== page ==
"Iron Maiden is a popular band among taxonomists and museum curators": Scientists in Peru name a new species of lizard after Bruce Dickinson

Bruce Dickinson, plus lizard
(Image credit: John McMurtrie | Axel Marchelie)

Scientists in Peru have named a new species of lizard after Iron Maiden's Bruce Dickinson.

Enyalioides dickinsoni was found in the Cordillera de Colán mountain range 460 miles north of Lima, Peru. The species will be known as 'Dickinson's wood lizards' in English. 

According to the Journal of Vertebrate Biology website, "Enyalioides dickinsoni can be distinguished from all known species of Enyalioides, except E. azulae, by the combination of the following characters: 1) a distinctively low vertebral crest, with the crest on neck at most twice as high as the crest between hind limbs; 2) scales immediately posterior to superciliaries on lateral edge of skull barely projected and similar in height to adjacent scales; 3) 56-71 vertebral scales from occiput to base of tail; 4) dorsal scales feebly keeled and heterogeneous in size; 5) ventral scales keeled; 6) tail circular in cross-section; and 7) caudal scales heterogeneous, increasing in size posteriorly on each segment."

The website also states, "The specific name is a noun in the genitive form and is a patronym honouring Paul Bruce Dickinson (born 7 August 1958), who is best known as the lead singer of the legendary heavy metal band Iron Maiden, though he is also a music producer, entrepreneur, competitive fencer, novelist, aviator, broadcaster and the recipient of numerous honorary degrees and awards. In 2016, he flew a loggerhead sea turtle, Caretta caretta, that washed up on a Jersey beach to the Canary Islands in his private plane, thus contributing to the awareness and protection of this vulnerable species. We also highlight that Iron Maiden is a popular band among taxonomists and museum curators who appreciate rock music."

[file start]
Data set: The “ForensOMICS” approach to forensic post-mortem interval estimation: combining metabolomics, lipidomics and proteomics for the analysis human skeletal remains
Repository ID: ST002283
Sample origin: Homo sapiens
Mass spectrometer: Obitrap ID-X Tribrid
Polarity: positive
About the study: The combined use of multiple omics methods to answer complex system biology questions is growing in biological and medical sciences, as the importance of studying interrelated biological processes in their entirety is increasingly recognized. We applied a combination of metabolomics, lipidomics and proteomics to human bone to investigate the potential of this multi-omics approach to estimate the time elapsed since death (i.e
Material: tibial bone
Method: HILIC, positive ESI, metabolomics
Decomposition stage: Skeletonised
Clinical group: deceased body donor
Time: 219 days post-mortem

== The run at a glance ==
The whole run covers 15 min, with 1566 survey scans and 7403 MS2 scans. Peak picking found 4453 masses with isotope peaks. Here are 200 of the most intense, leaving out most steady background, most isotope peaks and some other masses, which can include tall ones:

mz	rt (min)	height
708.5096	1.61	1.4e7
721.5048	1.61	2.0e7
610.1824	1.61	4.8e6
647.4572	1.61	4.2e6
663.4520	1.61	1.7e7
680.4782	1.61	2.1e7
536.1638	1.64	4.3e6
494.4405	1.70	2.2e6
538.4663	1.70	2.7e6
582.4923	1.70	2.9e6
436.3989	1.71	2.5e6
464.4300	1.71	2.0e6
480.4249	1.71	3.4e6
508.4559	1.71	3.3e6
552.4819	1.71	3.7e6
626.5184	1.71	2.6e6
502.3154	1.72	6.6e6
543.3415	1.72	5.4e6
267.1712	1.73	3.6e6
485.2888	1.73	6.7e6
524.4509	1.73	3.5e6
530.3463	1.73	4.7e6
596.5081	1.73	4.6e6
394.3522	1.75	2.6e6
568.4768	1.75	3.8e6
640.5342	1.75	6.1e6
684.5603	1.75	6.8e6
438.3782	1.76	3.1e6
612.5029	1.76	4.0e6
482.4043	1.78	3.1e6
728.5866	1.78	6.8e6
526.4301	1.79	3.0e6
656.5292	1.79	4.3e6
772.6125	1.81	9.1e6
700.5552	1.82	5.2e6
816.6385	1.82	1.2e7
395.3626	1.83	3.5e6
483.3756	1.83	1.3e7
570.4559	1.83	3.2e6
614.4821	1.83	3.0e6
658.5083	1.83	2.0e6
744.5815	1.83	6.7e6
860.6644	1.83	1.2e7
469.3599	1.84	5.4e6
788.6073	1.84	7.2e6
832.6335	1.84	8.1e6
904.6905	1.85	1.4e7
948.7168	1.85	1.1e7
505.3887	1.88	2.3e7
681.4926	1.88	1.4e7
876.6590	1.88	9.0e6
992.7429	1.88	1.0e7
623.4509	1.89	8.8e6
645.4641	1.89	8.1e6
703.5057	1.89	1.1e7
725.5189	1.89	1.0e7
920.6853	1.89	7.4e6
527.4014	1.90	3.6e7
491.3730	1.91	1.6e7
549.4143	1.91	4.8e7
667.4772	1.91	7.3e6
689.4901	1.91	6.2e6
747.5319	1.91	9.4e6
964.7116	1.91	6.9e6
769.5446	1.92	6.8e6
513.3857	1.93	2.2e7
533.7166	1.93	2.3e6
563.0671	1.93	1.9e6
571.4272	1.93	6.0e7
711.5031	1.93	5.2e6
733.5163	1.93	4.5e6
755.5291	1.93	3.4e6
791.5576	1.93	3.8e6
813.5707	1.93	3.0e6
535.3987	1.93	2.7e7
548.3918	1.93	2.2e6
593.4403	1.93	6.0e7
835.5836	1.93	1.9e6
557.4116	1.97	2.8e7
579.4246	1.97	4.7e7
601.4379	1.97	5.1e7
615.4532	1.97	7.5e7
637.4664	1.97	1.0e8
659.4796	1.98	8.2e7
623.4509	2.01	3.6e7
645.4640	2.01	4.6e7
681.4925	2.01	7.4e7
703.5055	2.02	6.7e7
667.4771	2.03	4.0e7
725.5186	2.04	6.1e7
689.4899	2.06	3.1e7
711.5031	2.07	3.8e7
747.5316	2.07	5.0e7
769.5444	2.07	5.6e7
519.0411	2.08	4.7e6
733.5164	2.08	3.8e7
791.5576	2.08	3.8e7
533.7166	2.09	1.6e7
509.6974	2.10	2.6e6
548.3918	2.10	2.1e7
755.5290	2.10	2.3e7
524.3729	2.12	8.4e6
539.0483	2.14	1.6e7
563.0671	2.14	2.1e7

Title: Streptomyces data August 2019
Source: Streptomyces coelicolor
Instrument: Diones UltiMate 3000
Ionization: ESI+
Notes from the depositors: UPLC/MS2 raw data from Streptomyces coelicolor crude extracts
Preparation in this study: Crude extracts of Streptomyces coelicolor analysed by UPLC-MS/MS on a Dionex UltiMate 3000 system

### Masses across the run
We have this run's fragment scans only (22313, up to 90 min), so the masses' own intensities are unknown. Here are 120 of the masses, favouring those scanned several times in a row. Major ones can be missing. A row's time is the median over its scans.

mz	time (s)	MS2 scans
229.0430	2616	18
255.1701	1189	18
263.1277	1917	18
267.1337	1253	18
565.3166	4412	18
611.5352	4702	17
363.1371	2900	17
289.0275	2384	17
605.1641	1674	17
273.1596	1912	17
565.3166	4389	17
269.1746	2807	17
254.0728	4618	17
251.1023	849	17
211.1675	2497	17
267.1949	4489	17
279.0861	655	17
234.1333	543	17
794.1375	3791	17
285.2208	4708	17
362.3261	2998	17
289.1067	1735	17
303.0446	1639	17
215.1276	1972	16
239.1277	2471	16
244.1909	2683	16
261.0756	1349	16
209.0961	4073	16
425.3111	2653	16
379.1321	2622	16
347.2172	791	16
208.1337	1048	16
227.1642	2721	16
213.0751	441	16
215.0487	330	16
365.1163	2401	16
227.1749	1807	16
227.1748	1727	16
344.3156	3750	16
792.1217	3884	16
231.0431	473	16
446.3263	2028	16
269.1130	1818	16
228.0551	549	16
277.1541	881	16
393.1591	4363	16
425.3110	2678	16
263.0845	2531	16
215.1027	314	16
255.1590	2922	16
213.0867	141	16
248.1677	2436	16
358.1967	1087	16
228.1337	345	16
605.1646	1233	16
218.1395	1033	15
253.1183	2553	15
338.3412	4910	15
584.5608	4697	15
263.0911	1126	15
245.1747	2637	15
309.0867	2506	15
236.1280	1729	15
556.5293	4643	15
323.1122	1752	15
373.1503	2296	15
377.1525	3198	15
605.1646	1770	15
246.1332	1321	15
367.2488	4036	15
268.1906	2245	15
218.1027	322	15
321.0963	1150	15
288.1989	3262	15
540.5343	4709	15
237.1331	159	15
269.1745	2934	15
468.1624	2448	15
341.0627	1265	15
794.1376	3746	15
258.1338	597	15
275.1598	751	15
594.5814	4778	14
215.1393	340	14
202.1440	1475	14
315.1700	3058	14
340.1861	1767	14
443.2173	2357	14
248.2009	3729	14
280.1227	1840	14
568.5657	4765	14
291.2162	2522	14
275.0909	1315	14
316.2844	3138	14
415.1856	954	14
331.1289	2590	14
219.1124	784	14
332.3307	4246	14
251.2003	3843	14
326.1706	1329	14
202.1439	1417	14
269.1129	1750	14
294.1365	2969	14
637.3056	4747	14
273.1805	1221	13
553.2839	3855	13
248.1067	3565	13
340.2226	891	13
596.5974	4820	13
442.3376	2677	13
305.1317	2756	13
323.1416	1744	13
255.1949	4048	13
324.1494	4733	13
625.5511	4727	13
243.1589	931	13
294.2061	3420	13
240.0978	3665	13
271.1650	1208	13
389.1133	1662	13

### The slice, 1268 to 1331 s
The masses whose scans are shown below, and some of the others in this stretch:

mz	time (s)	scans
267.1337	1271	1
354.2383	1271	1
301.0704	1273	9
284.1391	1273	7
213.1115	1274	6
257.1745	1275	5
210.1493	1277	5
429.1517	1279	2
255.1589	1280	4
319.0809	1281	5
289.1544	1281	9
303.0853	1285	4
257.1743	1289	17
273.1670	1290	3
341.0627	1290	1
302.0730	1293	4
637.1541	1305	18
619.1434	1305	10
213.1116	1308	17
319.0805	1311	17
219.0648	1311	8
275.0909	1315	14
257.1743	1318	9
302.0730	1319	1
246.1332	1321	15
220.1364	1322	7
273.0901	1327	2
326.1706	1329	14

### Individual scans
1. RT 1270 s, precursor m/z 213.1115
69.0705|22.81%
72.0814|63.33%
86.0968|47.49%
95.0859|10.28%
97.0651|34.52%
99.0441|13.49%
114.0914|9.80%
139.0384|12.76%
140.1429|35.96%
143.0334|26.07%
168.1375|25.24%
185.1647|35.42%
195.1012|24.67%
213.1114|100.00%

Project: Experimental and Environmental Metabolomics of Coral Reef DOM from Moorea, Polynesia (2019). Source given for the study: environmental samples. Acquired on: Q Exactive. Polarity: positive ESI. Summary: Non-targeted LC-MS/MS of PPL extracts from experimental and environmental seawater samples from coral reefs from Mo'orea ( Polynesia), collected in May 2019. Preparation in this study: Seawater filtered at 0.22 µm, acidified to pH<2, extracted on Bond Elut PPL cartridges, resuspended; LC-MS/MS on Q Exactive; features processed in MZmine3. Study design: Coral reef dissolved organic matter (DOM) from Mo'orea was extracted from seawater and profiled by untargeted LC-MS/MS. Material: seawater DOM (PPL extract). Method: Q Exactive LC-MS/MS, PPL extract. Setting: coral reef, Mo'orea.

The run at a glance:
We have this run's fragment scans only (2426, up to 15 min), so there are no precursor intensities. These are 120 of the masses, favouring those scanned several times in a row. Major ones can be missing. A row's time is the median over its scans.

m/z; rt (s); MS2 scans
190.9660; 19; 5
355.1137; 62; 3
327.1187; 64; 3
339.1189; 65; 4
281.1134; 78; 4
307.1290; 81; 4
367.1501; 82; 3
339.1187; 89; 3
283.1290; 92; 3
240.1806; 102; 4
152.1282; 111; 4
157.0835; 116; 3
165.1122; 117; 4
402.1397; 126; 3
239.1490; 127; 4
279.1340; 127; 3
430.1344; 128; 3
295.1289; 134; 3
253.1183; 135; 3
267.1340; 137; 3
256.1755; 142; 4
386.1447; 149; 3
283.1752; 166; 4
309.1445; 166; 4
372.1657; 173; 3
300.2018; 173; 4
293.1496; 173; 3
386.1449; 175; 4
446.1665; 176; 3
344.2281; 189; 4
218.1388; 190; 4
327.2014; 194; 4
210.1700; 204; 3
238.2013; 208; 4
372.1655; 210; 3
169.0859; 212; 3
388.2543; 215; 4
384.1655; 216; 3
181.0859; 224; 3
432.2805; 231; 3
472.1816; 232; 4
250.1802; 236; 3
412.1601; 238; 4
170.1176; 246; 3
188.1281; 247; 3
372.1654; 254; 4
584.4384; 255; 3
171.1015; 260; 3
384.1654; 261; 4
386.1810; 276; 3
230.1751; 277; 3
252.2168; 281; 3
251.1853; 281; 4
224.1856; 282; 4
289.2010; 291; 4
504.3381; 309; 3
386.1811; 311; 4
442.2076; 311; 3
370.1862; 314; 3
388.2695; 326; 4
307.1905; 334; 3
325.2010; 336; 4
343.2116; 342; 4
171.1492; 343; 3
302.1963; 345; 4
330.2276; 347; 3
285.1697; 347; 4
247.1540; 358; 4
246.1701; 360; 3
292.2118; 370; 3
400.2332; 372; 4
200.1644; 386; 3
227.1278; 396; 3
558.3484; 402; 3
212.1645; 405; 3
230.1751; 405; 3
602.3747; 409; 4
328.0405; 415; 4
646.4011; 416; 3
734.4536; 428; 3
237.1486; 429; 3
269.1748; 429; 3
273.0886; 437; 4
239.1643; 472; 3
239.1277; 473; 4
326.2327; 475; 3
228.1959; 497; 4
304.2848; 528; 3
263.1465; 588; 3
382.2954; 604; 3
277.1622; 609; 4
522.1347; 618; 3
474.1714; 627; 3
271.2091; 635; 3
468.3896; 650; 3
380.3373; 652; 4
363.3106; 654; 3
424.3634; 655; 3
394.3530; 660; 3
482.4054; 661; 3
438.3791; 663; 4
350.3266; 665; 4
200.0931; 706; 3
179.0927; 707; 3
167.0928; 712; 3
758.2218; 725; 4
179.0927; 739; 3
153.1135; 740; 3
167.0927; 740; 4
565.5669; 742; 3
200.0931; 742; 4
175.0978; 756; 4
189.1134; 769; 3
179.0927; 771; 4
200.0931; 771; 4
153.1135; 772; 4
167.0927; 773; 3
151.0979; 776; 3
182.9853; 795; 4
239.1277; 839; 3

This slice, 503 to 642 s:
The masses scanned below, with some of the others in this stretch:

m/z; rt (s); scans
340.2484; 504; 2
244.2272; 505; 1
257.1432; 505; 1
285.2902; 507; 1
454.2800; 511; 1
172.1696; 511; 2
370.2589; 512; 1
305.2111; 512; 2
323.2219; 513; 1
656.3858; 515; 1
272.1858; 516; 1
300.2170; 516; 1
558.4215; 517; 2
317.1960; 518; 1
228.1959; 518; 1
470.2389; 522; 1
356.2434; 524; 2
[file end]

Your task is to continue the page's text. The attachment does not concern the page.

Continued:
According to the Latin American Post website, the naming of Enyalioides dickinsoni in honour of Dickinson "is a testament to the enduring influence of cultural figures on scientific discovery. It's a reminder of the interconnectedness of our world, where the legacy of a heavy metal icon can extend into the realms of environmental conservation and scientific research. This discovery not only enriches our understanding of the biodiversity of the Amazon but also celebrates the multifaceted contributions of individuals like Dickinson to global culture and awareness."

Dickinson's new solo album The Mandrake Project will be released on March 1 via BMG. And you can read all about it in the new issue of Metal Hammer.

Bruce Dickinson on the cover of Metal Hammer

(Image credit: Future (Cover shot: John McMurtrie))
Paul Brannigan
Contributing Editor, Louder

A music writer since 1993, formerly Editor of Kerrang! and Planet Rock magazine (RIP), Paul Brannigan is a Contributing Editor to Louder. Having previously written books on Lemmy, Dave Grohl (the Sunday Times best-seller This Is A Call) and Metallica (Birth School Metallica Death, co-authored with Ian Winwood), his Eddie Van Halen biography (Eruption in the UK, Unchained in the US) emerged in 2021. He has written for Rolling Stone, Mojo and Q, hung out with Fugazi at Dischord House, flown on Ozzy Osbourne's private jet, played Angus Young's Gibson SG, and interviewed everyone from Aerosmith and Beastie Boys to Young Gods and ZZ Top. Born in the North of Ireland, Brannigan lives in North London and supports The Arsenal.